In keeping with the STAR model approach [29], CTC is currently being evaluated in an RCT [23]. Young adult smokers were randomly allocated to CTC or the control group. Findings from this study will be used to inform intervention optimization by identifying aspects of the app that have the most potential to positively influence behavior change. Depending on the findings, CTC will be revised and subsequently tested.

    Limitations

    There are several limitations of this study. First, the perceptions shared by phase I focus group participants were discussions of a hypothetical app. User perceptions reflected in the focus groups may change when an actual app is tested and used by the target population. Also, the perceptions shared by phase III focus group participants were discussions of an existing app, potentially constraining feedback to the existing functionality of the app. In addition, there may be differential preferences according to subgroups of young adults, particularly gender, and this should be an area for future research. Furthermore, group bias during focus groups may have kept alternative opinions from being voiced. In addition, although Apple iOS users likely reflected the same usage trends as Androids users, Apple iOS usage was not represented in the Google Analytics results and was limited in terms of descriptive statistics. Another limitation is the speed of technological changes and changing sophistication of users, which may limit the applicability of these findings for future app development. Furthermore, this rapidly changing context inherently requires constant refinement of the app. Finally, it must be noted that some segments of the young adult population may not own a smartphone and cannot be reached via smartphone interventions. However, this is changing, with smartphone ownership on the rise, and this might be a great way of closing a gap.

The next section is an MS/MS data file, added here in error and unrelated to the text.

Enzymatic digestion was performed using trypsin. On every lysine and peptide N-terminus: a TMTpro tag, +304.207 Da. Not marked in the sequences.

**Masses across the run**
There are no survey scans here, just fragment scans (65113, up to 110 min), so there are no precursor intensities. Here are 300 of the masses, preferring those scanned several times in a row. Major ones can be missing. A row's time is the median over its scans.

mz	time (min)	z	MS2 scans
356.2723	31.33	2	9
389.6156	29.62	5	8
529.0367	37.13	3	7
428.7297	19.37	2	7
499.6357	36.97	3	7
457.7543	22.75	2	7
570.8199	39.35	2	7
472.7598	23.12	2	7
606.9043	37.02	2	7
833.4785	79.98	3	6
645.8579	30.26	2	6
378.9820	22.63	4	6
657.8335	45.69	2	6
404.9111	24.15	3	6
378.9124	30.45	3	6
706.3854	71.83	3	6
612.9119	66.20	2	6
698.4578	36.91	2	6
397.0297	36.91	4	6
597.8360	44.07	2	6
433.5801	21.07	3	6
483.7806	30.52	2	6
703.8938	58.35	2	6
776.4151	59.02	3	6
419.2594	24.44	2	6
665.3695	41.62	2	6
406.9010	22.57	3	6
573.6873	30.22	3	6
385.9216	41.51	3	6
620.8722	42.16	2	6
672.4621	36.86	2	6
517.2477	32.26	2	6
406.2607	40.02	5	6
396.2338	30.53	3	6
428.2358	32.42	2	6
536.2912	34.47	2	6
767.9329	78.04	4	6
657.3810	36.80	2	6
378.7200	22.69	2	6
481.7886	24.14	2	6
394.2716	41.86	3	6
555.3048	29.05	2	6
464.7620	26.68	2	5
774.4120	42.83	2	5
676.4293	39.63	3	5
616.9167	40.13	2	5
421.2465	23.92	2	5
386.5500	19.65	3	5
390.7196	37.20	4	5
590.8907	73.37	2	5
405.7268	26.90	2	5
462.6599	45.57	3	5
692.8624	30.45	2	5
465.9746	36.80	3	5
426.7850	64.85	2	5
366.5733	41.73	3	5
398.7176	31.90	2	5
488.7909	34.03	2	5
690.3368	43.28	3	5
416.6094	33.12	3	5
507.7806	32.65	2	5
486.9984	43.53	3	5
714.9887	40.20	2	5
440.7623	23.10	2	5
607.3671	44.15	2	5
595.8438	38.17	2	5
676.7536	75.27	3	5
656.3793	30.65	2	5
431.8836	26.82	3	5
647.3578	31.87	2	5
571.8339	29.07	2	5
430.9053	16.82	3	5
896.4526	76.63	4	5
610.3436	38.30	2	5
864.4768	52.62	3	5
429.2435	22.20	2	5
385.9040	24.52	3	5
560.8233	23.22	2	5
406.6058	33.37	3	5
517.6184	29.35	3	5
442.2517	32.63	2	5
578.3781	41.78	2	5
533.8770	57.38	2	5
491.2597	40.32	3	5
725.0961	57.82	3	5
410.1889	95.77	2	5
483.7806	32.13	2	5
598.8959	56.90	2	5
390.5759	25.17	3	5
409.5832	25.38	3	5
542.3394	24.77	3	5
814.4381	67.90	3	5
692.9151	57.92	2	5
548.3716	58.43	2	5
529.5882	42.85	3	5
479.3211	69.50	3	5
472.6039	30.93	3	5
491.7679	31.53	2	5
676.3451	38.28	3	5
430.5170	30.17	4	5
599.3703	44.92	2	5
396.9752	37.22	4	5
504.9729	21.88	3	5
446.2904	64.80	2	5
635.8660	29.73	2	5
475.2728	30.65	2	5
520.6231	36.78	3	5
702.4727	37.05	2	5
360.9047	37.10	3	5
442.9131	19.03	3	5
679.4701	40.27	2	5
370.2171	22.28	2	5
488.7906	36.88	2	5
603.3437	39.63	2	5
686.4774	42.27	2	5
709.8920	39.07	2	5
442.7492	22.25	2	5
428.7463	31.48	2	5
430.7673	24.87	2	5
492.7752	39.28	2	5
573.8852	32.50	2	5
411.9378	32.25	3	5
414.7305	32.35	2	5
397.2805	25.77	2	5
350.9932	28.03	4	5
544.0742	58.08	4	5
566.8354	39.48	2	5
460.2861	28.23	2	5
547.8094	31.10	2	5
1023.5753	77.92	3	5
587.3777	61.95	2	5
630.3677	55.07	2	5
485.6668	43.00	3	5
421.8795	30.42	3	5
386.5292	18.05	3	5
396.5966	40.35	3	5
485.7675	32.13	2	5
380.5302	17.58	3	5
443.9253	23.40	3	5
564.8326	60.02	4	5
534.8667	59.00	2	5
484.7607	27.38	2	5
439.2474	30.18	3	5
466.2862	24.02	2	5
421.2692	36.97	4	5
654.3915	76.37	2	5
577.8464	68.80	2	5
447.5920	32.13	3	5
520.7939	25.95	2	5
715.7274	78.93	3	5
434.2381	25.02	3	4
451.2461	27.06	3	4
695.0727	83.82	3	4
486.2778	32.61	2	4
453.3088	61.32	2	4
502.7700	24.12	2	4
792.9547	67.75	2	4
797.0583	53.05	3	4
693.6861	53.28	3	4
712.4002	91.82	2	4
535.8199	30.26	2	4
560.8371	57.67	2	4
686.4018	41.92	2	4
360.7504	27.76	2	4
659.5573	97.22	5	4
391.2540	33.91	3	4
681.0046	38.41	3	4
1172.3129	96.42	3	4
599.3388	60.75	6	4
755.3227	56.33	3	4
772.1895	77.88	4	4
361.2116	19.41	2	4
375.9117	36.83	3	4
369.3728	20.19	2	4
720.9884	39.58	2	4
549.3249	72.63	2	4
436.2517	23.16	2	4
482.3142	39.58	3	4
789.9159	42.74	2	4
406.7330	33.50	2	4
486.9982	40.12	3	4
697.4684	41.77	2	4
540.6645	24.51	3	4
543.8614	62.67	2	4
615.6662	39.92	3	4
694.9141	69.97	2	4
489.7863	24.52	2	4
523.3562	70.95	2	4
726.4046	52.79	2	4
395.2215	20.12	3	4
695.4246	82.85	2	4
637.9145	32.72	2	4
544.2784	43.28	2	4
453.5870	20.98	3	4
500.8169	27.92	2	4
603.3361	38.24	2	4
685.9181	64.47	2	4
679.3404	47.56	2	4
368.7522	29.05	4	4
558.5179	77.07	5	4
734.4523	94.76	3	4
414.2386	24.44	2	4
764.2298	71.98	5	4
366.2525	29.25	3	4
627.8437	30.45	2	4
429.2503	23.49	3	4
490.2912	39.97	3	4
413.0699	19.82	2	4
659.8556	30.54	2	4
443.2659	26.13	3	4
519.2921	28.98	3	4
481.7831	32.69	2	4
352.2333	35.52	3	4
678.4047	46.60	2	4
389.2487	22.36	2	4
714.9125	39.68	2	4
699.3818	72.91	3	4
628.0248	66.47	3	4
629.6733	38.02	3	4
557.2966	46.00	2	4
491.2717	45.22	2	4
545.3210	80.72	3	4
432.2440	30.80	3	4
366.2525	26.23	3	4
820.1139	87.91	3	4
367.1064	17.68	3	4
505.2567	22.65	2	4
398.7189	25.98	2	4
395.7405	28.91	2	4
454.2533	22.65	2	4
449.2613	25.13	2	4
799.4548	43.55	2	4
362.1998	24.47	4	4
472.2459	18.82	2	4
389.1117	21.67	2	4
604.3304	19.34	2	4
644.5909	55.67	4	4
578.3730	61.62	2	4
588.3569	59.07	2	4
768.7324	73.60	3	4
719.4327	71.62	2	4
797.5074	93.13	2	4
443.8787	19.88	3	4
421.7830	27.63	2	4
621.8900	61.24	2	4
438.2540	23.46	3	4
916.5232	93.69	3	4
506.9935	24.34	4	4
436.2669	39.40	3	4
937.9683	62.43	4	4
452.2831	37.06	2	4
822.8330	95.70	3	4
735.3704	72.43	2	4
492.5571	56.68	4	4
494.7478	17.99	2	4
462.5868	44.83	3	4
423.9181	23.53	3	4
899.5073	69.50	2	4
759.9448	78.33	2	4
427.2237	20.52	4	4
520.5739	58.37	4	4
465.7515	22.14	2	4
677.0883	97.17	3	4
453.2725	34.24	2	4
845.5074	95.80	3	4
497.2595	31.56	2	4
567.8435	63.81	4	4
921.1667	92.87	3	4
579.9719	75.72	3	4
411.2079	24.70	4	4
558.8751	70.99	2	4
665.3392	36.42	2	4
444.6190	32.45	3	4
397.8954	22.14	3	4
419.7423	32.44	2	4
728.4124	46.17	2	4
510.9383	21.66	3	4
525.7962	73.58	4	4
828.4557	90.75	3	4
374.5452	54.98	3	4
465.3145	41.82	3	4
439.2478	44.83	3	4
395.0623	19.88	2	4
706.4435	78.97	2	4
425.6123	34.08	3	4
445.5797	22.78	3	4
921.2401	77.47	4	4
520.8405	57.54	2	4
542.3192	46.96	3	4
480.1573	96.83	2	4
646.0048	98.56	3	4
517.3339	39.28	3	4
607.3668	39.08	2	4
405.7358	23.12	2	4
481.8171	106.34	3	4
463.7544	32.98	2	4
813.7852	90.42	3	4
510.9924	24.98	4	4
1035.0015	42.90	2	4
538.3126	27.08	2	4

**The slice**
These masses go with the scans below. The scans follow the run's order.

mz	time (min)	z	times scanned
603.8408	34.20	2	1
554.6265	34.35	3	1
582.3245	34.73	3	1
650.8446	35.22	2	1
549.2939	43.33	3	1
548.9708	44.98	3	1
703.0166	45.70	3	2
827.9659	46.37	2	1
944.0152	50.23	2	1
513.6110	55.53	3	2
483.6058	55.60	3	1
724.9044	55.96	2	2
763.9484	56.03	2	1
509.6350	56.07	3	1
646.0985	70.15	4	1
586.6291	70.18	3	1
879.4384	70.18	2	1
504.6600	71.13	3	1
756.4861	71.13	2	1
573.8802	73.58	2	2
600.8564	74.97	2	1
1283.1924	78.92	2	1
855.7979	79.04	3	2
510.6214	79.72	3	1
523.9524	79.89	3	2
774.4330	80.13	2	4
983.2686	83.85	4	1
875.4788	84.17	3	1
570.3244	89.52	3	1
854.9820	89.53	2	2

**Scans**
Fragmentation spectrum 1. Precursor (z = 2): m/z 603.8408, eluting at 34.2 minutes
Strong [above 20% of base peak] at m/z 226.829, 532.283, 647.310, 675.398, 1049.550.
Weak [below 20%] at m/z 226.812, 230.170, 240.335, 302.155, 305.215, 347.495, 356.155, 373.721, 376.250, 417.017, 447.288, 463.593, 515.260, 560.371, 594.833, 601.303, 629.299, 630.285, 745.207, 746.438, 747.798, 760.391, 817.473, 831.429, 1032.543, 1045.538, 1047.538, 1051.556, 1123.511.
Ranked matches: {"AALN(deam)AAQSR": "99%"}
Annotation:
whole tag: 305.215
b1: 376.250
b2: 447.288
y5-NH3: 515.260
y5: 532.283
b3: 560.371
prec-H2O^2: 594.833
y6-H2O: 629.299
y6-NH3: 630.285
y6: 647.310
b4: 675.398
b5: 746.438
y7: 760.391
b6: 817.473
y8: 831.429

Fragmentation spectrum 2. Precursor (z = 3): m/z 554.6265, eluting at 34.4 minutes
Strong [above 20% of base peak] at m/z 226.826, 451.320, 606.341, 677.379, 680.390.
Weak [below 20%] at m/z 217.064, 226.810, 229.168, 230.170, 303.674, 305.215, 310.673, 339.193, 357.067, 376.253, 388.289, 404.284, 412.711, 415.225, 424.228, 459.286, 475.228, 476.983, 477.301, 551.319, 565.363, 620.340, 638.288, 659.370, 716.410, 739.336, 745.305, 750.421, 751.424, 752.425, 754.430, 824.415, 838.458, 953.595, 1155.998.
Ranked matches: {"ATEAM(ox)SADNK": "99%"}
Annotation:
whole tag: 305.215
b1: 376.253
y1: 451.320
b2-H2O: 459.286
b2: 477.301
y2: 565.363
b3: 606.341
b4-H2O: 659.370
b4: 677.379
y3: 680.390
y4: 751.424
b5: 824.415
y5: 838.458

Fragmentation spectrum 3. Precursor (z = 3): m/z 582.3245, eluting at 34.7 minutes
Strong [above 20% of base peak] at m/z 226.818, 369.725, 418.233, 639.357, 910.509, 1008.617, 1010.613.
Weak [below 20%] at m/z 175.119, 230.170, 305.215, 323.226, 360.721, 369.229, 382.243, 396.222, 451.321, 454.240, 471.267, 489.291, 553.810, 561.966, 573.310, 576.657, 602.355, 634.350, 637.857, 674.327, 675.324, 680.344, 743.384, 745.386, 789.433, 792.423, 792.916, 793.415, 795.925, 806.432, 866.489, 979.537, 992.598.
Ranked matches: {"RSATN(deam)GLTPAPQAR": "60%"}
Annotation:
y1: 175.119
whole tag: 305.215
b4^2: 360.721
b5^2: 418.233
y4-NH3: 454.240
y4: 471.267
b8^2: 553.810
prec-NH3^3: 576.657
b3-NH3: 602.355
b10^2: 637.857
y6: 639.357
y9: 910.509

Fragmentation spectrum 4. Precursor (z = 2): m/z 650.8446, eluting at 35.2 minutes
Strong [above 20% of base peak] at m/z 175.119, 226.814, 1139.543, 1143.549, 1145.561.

Future Work

    Although the results of this formative evaluation indicate that young adults have positively received CTC, engagement with the app and its related features and functions are critical to success [8-11]. Therefore, there is a need for more in-depth research on user engagement with the different components of the app and behavior change outcomes, and the results of the upcoming RCT will address this gap. In addition to this formal testing of the app, there is a need for additional qualitative research to shed light on some of the questions that remain about why certain features were more popular than others and what contextual factors influenced these trends. Given that mHealth interventions are situated in the contextually laden lives of end users, the value of qualitative research in mHealth is apparent.